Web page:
Thatís a good back up. But frankly, I have no complains about the footage you guys got. It looks nothing short of great.
Quote:
Originally Posted by Barry Green
3. WYSAWYG - or, What You See Ain't What You Get. You don't see the effects of MPEG-2 compression on the viewfinder or LCD, and you don't see the effects of motion smoothing either. You also won't see those effects on the analog output. The only way you know whether your footage is good or not is to rewind it and play it back from tape. If you don't do that, you may think you got a great shot, only to find out that you overdrove the MPEG-2 compression and what you have on tape is actually a blob of macroblocked compression artifacts. You just don't know until you play it back. .
Well, thatís bad. Maybe one could get around that by using HDV Rack for preview, since it previews after the firewire compression?

Quote:
Originally Posted by Barry Green
4. The lens. Ugh. Nasty, nasty, nasty chromatic aberration. I'm seriously considering not even getting it -- I mean, it'd be convenient for ENG shooting, but I would never want to use that on a production where you're trying to get the best image. I'm looking into having a custom mount made so I can use my Arri Bayonet-mount Zeiss 16mm camera lens, or of course the mini35. The stock lens on the JVC is unacceptable. .
I also donít care for the lens. I wish I could get a PAL body only. But it seems itís not available. But as Chris said, this lens is basically a give away. The real lens is the one that cost over 10K. But itís better they give that one than no lens. Can you imagine if they sold only the body and you had to buy the 10k lens? Now at least you have the option of a cheaper lens for lower end stuff.

Quote:
Originally Posted by Barry Green
5. Dead pixels. Dead pixels are bad. Dead pixels are completely unacceptable to me, and every camera report I've heard of has mentioned them, and every camera I've used, and every camera I've seen footage from, has them. That's a definite quality-control issue that JVC must address or this camera may end up DOA. Dead pixels recorded in your footage are a dealbreaker. .
At least it might be a pre-production thing. Hopefully it will be fixed. Also it has a masking feature, doesnít it?

Quote:
Originally Posted by Barry Green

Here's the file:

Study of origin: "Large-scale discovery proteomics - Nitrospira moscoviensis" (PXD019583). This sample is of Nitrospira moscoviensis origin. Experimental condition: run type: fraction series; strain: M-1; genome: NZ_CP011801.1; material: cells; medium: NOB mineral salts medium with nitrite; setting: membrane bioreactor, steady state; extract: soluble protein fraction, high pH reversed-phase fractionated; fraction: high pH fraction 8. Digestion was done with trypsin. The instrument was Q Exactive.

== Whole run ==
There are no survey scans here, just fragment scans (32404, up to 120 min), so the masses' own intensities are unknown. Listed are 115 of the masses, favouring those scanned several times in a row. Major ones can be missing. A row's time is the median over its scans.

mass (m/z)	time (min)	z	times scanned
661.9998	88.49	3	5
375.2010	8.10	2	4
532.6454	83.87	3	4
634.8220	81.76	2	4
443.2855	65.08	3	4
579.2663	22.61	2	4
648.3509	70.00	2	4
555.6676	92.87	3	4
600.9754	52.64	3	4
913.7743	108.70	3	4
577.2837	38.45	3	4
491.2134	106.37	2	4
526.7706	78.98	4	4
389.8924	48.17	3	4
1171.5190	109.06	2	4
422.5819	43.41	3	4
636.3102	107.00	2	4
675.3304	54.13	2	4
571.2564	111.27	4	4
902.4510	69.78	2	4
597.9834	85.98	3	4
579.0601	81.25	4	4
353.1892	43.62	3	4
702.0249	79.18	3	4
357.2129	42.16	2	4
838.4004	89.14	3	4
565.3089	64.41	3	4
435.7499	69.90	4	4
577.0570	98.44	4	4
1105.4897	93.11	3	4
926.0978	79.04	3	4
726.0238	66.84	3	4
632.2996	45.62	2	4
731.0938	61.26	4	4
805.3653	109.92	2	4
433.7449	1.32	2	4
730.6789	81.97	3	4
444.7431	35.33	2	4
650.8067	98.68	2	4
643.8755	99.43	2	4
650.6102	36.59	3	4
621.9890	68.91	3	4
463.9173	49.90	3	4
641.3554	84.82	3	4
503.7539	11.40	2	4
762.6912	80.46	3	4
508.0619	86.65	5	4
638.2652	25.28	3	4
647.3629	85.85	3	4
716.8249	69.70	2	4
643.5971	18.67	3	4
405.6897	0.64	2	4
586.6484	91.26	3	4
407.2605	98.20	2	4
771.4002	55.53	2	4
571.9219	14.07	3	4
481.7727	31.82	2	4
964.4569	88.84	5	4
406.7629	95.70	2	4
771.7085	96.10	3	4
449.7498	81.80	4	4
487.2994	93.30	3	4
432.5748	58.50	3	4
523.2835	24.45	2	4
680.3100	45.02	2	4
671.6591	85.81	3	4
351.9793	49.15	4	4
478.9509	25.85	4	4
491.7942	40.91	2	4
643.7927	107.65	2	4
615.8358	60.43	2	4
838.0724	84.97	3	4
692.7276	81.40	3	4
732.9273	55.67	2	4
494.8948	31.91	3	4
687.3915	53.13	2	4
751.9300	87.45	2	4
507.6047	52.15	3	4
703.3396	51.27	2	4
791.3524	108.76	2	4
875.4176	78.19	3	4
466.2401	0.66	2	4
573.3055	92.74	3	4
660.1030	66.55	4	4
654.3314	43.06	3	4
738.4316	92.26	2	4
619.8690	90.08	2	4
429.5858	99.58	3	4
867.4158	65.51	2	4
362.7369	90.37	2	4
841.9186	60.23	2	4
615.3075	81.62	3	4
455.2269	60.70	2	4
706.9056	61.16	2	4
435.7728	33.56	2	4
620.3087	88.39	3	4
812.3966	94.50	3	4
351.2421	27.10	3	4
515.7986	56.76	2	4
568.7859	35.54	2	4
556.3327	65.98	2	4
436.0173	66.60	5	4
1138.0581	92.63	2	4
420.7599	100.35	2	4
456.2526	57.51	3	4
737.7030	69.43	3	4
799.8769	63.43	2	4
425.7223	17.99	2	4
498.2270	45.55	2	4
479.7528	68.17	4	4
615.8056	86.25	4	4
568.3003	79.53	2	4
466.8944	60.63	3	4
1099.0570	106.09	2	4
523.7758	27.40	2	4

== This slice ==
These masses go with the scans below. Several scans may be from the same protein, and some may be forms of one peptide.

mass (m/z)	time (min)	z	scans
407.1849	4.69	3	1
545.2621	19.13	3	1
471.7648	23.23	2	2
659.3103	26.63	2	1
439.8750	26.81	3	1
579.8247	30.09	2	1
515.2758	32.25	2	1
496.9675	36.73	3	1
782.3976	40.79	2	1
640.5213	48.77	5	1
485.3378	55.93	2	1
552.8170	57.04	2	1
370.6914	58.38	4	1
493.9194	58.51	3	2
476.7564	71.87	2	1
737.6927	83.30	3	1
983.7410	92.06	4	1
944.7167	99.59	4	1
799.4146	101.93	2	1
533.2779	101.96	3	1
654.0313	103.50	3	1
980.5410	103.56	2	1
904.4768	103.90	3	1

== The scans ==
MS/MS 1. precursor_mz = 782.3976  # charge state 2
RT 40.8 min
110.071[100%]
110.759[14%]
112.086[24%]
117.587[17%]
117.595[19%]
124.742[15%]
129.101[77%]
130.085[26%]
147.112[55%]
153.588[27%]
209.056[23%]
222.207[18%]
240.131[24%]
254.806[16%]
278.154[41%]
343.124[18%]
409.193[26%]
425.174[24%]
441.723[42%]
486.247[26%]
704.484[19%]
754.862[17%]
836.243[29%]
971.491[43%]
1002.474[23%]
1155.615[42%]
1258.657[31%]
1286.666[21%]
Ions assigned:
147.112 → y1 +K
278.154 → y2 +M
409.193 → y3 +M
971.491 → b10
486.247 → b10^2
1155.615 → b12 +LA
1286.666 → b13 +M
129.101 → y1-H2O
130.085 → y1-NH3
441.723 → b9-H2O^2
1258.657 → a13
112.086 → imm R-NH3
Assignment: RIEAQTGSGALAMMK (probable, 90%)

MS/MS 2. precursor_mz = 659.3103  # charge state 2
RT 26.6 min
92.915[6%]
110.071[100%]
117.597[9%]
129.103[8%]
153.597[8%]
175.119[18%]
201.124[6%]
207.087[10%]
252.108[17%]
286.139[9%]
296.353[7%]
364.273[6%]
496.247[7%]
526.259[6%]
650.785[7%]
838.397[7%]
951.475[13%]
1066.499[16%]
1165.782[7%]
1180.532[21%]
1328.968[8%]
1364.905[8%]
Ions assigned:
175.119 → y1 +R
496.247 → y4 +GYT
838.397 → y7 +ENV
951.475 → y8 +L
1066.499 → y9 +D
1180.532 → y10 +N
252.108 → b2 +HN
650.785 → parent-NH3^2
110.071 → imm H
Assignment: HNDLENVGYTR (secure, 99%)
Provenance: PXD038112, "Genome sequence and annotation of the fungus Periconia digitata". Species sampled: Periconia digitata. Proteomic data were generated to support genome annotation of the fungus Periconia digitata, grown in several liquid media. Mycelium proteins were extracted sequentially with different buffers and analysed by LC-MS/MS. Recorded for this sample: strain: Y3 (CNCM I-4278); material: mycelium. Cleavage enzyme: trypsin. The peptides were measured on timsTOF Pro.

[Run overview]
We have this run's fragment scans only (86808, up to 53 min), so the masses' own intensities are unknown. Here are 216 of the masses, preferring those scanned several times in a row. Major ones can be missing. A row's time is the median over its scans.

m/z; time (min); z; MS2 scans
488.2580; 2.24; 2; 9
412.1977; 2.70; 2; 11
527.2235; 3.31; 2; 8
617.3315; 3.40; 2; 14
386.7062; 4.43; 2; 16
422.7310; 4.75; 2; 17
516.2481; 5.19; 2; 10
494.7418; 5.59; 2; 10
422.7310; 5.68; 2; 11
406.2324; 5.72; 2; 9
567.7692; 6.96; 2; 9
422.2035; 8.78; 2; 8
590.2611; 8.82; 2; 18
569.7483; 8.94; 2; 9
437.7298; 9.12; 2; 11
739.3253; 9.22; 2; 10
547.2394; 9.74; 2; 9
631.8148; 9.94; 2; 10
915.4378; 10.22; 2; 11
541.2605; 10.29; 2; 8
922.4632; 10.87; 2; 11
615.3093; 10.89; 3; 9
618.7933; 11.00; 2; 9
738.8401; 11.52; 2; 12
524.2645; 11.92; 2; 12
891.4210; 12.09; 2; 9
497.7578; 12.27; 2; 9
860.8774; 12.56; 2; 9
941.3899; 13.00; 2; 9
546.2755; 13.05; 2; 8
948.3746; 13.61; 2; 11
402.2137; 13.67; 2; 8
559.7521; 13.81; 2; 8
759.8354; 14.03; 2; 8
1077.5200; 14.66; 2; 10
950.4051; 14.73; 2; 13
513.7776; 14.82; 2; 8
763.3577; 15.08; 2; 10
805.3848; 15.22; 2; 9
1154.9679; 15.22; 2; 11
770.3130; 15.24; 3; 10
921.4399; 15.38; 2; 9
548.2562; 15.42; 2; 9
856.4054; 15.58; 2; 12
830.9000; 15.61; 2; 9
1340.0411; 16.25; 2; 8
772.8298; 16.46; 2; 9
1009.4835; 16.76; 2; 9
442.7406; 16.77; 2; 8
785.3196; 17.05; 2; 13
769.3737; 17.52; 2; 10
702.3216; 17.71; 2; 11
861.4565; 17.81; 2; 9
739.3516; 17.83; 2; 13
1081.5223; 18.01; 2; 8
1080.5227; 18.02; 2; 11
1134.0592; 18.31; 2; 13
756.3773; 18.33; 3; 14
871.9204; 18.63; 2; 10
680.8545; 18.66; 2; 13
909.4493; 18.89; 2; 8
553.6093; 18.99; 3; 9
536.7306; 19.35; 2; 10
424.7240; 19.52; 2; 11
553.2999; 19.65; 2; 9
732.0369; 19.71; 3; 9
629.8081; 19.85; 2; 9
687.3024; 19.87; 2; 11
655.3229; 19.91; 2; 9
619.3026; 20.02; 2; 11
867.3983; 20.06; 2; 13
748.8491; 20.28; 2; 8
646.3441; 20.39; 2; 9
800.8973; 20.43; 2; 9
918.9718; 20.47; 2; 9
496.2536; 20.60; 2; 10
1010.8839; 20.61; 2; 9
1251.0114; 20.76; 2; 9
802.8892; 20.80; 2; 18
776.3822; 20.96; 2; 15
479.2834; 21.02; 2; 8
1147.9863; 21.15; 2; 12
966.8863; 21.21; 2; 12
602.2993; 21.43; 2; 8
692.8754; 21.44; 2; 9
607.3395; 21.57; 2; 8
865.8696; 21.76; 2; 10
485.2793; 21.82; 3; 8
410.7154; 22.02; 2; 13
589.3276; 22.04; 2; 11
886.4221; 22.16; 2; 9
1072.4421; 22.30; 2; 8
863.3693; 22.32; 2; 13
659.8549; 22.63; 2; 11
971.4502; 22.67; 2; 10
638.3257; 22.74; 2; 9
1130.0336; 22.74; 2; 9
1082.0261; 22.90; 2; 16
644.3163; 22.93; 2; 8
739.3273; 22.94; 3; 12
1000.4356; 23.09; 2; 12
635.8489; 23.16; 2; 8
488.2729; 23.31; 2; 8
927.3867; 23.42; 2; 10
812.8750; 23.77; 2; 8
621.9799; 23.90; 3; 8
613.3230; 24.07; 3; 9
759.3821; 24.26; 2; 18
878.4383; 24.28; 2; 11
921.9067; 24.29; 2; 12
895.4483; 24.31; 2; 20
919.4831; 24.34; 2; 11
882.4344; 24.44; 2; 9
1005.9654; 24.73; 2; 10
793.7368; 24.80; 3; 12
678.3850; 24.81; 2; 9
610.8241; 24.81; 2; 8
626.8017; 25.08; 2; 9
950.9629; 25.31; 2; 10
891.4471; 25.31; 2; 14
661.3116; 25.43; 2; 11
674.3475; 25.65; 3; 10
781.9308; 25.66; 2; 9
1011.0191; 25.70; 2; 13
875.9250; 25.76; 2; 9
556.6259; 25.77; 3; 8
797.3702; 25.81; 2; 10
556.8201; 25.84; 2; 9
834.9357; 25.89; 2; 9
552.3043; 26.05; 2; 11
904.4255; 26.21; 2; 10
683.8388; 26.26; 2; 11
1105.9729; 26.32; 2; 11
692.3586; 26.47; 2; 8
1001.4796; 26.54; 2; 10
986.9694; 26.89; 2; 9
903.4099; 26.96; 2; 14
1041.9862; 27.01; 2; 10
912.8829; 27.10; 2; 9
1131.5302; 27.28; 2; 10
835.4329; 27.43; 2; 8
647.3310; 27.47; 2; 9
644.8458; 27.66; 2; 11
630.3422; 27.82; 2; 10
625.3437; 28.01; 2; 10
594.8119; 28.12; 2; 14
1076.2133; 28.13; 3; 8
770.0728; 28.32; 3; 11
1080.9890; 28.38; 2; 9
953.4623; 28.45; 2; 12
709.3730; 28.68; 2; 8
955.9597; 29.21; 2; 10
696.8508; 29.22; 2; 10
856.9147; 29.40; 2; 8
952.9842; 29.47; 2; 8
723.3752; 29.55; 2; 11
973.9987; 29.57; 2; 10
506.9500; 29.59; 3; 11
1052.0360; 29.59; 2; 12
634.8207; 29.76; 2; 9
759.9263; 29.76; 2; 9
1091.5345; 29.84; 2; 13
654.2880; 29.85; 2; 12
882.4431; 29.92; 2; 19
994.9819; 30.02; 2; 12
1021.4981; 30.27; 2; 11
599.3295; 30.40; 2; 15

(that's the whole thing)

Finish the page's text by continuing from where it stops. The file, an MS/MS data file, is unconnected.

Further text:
6. Fixed Noise Pattern/Gain issues. The camera has a weird split-screen fixed noise pattern issue. It's most noticeable under gain, but can be observed at 0dB of gain as well. JVC apparently is aware of the issue and apparently has some way to fix it. They should. They better. .
I didnít noticed that from that night shot you did. But hopefully itís also a problem which will be addressed when it starts shipping.

Quote:
Originally Posted by Barry Green
7. Battery life. The stock battery only lasts about 40 minutes, and the biggest heavy-duty battery they offer only lasts an hour. I'm spoiled by the 6-hour DVX and 8-hour PD150 runtimes. You can get anton-bauer batteries, yes, but those are quite expensive and very heavy. .
When you mentioned before about the low time of the battery, I went to Ebay and checked the prices of them. They sell for under 10 bucks new. So one can get like 10 of them for 100 bucks. I know itís not the same as having a single battery which lasts 6 hours, but better than nothing. Thereís also the question of the charger. It would help if you got more than one. Not really a turn off for me.

Quote:
Originally Posted by Barry Green

8. Unknown issues due to JVC's rep. Let's face it, JVC doesn't have a great reputation. They've made some good products -- I think the DV500 was a great little camera, and the DV300 got blindsided by the DVX -- had the DVX not come out with 24p, the DV300 would probably have been a big hit. And the HD100 looks like it might be a smash hit, pending the resolving of QC issues. JVC cannot afford to "blow it" with this camera. If they get it right, I think they'll have a big hit on their hands. But quality must be job 1, to borrow a line from Ford. .
Yes. That I worry about. I have never owned a JVC camera before. I know JVC is not the most reliable, but there are lots of happy users out there. So maybe I get luck too :D



Quote:
Originally Posted by Barry Green
Yes, but that night shot was done with 440 watts of fluorescent light and 575 watts of HMI. You cannot shoot without lights. No video camera does a decent job without some lights. Lights are not optional, they are mandatory. .
Oh yeah, definitely.
For the cast and foreground, I have enough lights. About 4-5k in lights. But I just canít light the whole city back ground. But the HD100 did very good at that in that night shot. The background buildings only had their own lights and they looked good and pretty visible.


Quote:
Originally Posted by Barry Green
Regarding the 4:2:2 issue, other posters have brought up the uncompressed analog outputs. If you had some way to record that, you could obviously pull superb keys from the JVC, far superior to what you could get out of the XL2. But recording uncompressed analog HD is neither easy nor cheap. And IMX is a standard-def format.
I had forgot IMX was SD. Because I had plans of using it for greenscreen with a XL2, I forgot the HD100 was HD.
About the uncompressed 4:2:2 recording, one of those 300 bucks Decklink should do the trick, shouldnít it? If one can put a fast enough system together to move the video that is. Storage would be an issue if filming a whole feature that way, but for greenscreen sequences, where most likely wonít be long ones, storage shouldnít be that much of a problem.